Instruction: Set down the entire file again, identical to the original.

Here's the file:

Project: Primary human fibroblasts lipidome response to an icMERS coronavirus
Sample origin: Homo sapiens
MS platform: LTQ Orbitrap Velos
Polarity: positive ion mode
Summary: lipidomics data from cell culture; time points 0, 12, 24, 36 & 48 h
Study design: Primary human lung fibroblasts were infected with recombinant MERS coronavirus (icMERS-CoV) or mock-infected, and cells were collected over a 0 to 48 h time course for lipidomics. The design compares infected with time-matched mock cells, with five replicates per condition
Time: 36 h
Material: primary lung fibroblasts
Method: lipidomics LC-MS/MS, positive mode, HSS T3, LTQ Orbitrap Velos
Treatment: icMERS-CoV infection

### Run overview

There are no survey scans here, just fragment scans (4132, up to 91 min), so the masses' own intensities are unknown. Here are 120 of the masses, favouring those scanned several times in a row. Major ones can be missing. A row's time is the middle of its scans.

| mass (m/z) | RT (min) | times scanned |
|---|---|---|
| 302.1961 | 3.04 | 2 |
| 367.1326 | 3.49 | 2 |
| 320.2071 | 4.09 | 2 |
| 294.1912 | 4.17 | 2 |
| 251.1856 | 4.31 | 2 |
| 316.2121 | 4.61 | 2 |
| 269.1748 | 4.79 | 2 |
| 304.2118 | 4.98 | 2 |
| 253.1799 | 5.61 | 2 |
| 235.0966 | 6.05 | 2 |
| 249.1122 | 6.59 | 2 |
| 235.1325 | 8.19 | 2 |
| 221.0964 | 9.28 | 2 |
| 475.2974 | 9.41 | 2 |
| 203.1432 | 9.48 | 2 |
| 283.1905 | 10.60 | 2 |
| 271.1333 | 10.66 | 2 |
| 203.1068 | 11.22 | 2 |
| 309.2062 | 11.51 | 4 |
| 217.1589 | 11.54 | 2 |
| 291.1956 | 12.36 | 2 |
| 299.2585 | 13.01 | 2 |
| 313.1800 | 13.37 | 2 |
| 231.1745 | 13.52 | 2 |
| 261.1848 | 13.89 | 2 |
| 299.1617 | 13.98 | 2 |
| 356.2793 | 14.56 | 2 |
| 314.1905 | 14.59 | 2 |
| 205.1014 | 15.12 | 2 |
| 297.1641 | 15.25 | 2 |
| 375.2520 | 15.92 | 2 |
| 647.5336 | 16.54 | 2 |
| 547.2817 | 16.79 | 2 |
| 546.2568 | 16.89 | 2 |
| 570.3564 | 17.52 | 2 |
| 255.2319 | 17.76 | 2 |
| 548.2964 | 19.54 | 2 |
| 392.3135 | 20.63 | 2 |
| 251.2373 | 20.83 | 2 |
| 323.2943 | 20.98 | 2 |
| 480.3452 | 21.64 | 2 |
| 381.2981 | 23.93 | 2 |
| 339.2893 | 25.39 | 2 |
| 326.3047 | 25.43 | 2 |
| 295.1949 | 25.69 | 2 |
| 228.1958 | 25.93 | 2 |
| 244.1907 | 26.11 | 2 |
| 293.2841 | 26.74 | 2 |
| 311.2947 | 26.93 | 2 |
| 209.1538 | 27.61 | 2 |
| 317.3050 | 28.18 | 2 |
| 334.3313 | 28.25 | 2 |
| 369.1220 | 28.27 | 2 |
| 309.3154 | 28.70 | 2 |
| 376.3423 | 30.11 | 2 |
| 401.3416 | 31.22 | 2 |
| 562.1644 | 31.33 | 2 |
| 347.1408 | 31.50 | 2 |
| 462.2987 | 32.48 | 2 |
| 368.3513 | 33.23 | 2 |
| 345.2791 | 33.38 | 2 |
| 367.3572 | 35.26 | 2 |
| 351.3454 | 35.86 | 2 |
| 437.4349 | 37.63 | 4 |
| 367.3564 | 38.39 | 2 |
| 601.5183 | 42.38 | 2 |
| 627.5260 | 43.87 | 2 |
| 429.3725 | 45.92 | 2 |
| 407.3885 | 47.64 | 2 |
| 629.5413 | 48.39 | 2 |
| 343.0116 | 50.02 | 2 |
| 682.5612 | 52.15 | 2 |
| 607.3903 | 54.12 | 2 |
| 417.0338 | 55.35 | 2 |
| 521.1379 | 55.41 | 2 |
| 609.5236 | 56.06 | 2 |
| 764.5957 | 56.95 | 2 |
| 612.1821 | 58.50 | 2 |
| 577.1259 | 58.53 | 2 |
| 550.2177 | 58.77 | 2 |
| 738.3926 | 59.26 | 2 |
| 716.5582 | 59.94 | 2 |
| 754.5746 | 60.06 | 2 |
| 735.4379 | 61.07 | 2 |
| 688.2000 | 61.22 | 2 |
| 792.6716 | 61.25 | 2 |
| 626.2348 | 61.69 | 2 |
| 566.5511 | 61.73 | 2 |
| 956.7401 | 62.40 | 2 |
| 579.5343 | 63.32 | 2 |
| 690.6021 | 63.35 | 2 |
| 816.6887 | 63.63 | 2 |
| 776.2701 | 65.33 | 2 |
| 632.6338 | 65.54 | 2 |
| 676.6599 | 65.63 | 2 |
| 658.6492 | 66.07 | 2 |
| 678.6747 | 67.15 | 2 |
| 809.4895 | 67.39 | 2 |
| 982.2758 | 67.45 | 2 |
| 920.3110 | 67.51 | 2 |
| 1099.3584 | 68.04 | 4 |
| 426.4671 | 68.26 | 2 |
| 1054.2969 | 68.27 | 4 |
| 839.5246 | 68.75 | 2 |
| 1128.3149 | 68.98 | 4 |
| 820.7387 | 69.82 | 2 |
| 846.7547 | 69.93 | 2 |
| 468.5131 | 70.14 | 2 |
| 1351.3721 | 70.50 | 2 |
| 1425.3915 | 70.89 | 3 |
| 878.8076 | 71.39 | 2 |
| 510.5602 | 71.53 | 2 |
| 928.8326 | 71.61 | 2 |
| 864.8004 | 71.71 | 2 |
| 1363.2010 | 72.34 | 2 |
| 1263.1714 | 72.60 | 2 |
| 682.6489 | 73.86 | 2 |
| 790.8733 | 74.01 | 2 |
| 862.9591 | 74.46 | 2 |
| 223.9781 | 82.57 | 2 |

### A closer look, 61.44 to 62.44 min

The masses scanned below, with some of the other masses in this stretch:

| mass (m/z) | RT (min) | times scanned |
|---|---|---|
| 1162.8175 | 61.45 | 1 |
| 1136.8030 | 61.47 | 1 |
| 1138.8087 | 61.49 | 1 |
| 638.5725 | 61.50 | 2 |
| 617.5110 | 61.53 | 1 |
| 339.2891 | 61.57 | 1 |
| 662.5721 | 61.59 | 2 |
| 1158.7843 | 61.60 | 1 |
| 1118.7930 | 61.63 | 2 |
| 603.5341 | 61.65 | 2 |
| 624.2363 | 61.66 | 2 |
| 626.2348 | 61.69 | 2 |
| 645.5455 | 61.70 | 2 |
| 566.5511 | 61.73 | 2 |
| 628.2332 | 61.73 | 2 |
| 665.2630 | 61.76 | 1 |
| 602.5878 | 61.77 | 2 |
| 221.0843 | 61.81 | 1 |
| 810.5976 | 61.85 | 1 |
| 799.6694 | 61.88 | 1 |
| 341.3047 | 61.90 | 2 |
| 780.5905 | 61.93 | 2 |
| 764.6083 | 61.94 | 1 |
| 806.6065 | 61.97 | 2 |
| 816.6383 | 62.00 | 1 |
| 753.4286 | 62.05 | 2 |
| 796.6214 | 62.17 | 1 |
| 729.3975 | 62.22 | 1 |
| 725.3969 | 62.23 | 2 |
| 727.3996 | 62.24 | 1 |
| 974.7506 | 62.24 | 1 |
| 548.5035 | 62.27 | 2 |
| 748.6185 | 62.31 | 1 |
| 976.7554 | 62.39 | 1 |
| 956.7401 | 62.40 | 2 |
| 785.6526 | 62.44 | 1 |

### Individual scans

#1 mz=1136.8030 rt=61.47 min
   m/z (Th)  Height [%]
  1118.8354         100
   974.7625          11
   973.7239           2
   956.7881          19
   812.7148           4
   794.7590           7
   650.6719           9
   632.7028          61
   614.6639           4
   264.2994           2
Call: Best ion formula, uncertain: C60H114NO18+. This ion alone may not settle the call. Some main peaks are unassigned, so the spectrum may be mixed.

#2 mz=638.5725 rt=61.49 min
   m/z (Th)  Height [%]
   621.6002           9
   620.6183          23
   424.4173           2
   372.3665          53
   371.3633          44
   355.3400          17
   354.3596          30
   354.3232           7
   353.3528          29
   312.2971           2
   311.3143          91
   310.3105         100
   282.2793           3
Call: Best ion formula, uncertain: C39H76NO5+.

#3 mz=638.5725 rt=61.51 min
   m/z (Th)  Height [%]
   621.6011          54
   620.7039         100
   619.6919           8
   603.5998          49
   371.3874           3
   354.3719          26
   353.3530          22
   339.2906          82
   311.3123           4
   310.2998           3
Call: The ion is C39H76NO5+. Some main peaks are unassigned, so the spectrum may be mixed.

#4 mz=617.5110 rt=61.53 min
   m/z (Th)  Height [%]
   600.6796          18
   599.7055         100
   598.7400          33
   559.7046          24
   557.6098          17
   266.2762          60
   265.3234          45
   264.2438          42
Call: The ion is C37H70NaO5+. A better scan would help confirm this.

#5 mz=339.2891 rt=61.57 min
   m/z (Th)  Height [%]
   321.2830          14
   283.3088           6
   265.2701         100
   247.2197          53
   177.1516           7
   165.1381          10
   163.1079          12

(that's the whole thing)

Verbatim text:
Project: Primary human fibroblasts lipidome response to an icMERS coronavirus
Sample origin: Homo sapiens
MS platform: LTQ Orbitrap Velos
Polarity: positive ion mode
Summary: lipidomics data from cell culture; time points 0, 12, 24, 36 & 48 h
Study design: Primary human lung fibroblasts were infected with recombinant MERS coronavirus (icMERS-CoV) or mock-infected, and cells were collected over a 0 to 48 h time course for lipidomics. The design compares infected with time-matched mock cells, with five replicates per condition
Time: 36 h
Material: primary lung fibroblasts
Method: lipidomics LC-MS/MS, positive mode, HSS T3, LTQ Orbitrap Velos
Treatment: icMERS-CoV infection

### Run overview

There are no survey scans here, just fragment scans (4132, up to 91 min), so the masses' own intensities are unknown. Here are 120 of the masses, favouring those scanned several times in a row. Major ones can be missing. A row's time is the middle of its scans.

| mass (m/z) | RT (min) | times scanned |
|---|---|---|
| 302.1961 | 3.04 | 2 |
| 367.1326 | 3.49 | 2 |
| 320.2071 | 4.09 | 2 |
| 294.1912 | 4.17 | 2 |
| 251.1856 | 4.31 | 2 |
| 316.2121 | 4.61 | 2 |
| 269.1748 | 4.79 | 2 |
| 304.2118 | 4.98 | 2 |
| 253.1799 | 5.61 | 2 |
| 235.0966 | 6.05 | 2 |
| 249.1122 | 6.59 | 2 |
| 235.1325 | 8.19 | 2 |
| 221.0964 | 9.28 | 2 |
| 475.2974 | 9.41 | 2 |
| 203.1432 | 9.48 | 2 |
| 283.1905 | 10.60 | 2 |
| 271.1333 | 10.66 | 2 |
| 203.1068 | 11.22 | 2 |
| 309.2062 | 11.51 | 4 |
| 217.1589 | 11.54 | 2 |
| 291.1956 | 12.36 | 2 |
| 299.2585 | 13.01 | 2 |
| 313.1800 | 13.37 | 2 |
| 231.1745 | 13.52 | 2 |
| 261.1848 | 13.89 | 2 |
| 299.1617 | 13.98 | 2 |
| 356.2793 | 14.56 | 2 |
| 314.1905 | 14.59 | 2 |
| 205.1014 | 15.12 | 2 |
| 297.1641 | 15.25 | 2 |
| 375.2520 | 15.92 | 2 |
| 647.5336 | 16.54 | 2 |
| 547.2817 | 16.79 | 2 |
| 546.2568 | 16.89 | 2 |
| 570.3564 | 17.52 | 2 |
| 255.2319 | 17.76 | 2 |
| 548.2964 | 19.54 | 2 |
| 392.3135 | 20.63 | 2 |
| 251.2373 | 20.83 | 2 |
| 323.2943 | 20.98 | 2 |
| 480.3452 | 21.64 | 2 |
| 381.2981 | 23.93 | 2 |
| 339.2893 | 25.39 | 2 |
| 326.3047 | 25.43 | 2 |
| 295.1949 | 25.69 | 2 |
| 228.1958 | 25.93 | 2 |
| 244.1907 | 26.11 | 2 |
| 293.2841 | 26.74 | 2 |
| 311.2947 | 26.93 | 2 |
| 209.1538 | 27.61 | 2 |
| 317.3050 | 28.18 | 2 |
| 334.3313 | 28.25 | 2 |
| 369.1220 | 28.27 | 2 |
| 309.3154 | 28.70 | 2 |
| 376.3423 | 30.11 | 2 |
| 401.3416 | 31.22 | 2 |
| 562.1644 | 31.33 | 2 |
| 347.1408 | 31.50 | 2 |
| 462.2987 | 32.48 | 2 |
| 368.3513 | 33.23 | 2 |
| 345.2791 | 33.38 | 2 |
| 367.3572 | 35.26 | 2 |
| 351.3454 | 35.86 | 2 |
| 437.4349 | 37.63 | 4 |
| 367.3564 | 38.39 | 2 |
| 601.5183 | 42.38 | 2 |
| 627.5260 | 43.87 | 2 |
| 429.3725 | 45.92 | 2 |
| 407.3885 | 47.64 | 2 |
| 629.5413 | 48.39 | 2 |
| 343.0116 | 50.02 | 2 |
| 682.5612 | 52.15 | 2 |
| 607.3903 | 54.12 | 2 |
| 417.0338 | 55.35 | 2 |
| 521.1379 | 55.41 | 2 |
| 609.5236 | 56.06 | 2 |
| 764.5957 | 56.95 | 2 |
| 612.1821 | 58.50 | 2 |
| 577.1259 | 58.53 | 2 |
| 550.2177 | 58.77 | 2 |
| 738.3926 | 59.26 | 2 |
| 716.5582 | 59.94 | 2 |
| 754.5746 | 60.06 | 2 |
| 735.4379 | 61.07 | 2 |
| 688.2000 | 61.22 | 2 |
| 792.6716 | 61.25 | 2 |
| 626.2348 | 61.69 | 2 |
| 566.5511 | 61.73 | 2 |
| 956.7401 | 62.40 | 2 |
| 579.5343 | 63.32 | 2 |
| 690.6021 | 63.35 | 2 |
| 816.6887 | 63.63 | 2 |
| 776.2701 | 65.33 | 2 |
| 632.6338 | 65.54 | 2 |
| 676.6599 | 65.63 | 2 |
| 658.6492 | 66.07 | 2 |
| 678.6747 | 67.15 | 2 |
| 809.4895 | 67.39 | 2 |
| 982.2758 | 67.45 | 2 |
| 920.3110 | 67.51 | 2 |
| 1099.3584 | 68.04 | 4 |
| 426.4671 | 68.26 | 2 |
| 1054.2969 | 68.27 | 4 |
| 839.5246 | 68.75 | 2 |
| 1128.3149 | 68.98 | 4 |
| 820.7387 | 69.82 | 2 |
| 846.7547 | 69.93 | 2 |
| 468.5131 | 70.14 | 2 |
| 1351.3721 | 70.50 | 2 |
| 1425.3915 | 70.89 | 3 |
| 878.8076 | 71.39 | 2 |
| 510.5602 | 71.53 | 2 |
| 928.8326 | 71.61 | 2 |
| 864.8004 | 71.71 | 2 |
| 1363.2010 | 72.34 | 2 |
| 1263.1714 | 72.60 | 2 |
| 682.6489 | 73.86 | 2 |
| 790.8733 | 74.01 | 2 |
| 862.9591 | 74.46 | 2 |
| 223.9781 | 82.57 | 2 |

### A closer look, 61.44 to 62.44 min

The masses scanned below, with some of the other masses in this stretch:

| mass (m/z) | RT (min) | times scanned |
|---|---|---|
| 1162.8175 | 61.45 | 1 |
| 1136.8030 | 61.47 | 1 |
| 1138.8087 | 61.49 | 1 |
| 638.5725 | 61.50 | 2 |
| 617.5110 | 61.53 | 1 |
| 339.2891 | 61.57 | 1 |
| 662.5721 | 61.59 | 2 |
| 1158.7843 | 61.60 | 1 |
| 1118.7930 | 61.63 | 2 |
| 603.5341 | 61.65 | 2 |
| 624.2363 | 61.66 | 2 |
| 626.2348 | 61.69 | 2 |
| 645.5455 | 61.70 | 2 |
| 566.5511 | 61.73 | 2 |
| 628.2332 | 61.73 | 2 |
| 665.2630 | 61.76 | 1 |
| 602.5878 | 61.77 | 2 |
| 221.0843 | 61.81 | 1 |
| 810.5976 | 61.85 | 1 |
| 799.6694 | 61.88 | 1 |
| 341.3047 | 61.90 | 2 |
| 780.5905 | 61.93 | 2 |
| 764.6083 | 61.94 | 1 |
| 806.6065 | 61.97 | 2 |
| 816.6383 | 62.00 | 1 |
| 753.4286 | 62.05 | 2 |
| 796.6214 | 62.17 | 1 |
| 729.3975 | 62.22 | 1 |
| 725.3969 | 62.23 | 2 |
| 727.3996 | 62.24 | 1 |
| 974.7506 | 62.24 | 1 |
| 548.5035 | 62.27 | 2 |
| 748.6185 | 62.31 | 1 |
| 976.7554 | 62.39 | 1 |
| 956.7401 | 62.40 | 2 |
| 785.6526 | 62.44 | 1 |

### Individual scans

#1 mz=1136.8030 rt=61.47 min
   m/z (Th)  Height [%]
  1118.8354         100
   974.7625          11
   973.7239           2
   956.7881          19
   812.7148           4
   794.7590           7
   650.6719           9
   632.7028          61
   614.6639           4
   264.2994           2
Call: Best ion formula, uncertain: C60H114NO18+. This ion alone may not settle the call. Some main peaks are unassigned, so the spectrum may be mixed.

#2 mz=638.5725 rt=61.49 min
   m/z (Th)  Height [%]
   621.6002           9
   620.6183          23
   424.4173           2
   372.3665          53
   371.3633          44
   355.3400          17
   354.3596          30
   354.3232           7
   353.3528          29
   312.2971           2
   311.3143          91
   310.3105         100
   282.2793           3
Call: Best ion formula, uncertain: C39H76NO5+.

#3 mz=638.5725 rt=61.51 min
   m/z (Th)  Height [%]
   621.6011          54
   620.7039         100
   619.6919           8
   603.5998          49
   371.3874           3
   354.3719          26
   353.3530          22
   339.2906          82
   311.3123           4
   310.2998           3
Call: The ion is C39H76NO5+. Some main peaks are unassigned, so the spectrum may be mixed.

#4 mz=617.5110 rt=61.53 min
   m/z (Th)  Height [%]
   600.6796          18
   599.7055         100
   598.7400          33
   559.7046          24
   557.6098          17
   266.2762          60
   265.3234          45
   264.2438          42
Call: The ion is C37H70NaO5+. A better scan would help confirm this.

#5 mz=339.2891 rt=61.57 min
   m/z (Th)  Height [%]
   321.2830          14
   283.3088           6
   265.2701         100
   247.2197          53
   177.1516           7
   165.1381          10
   163.1079          12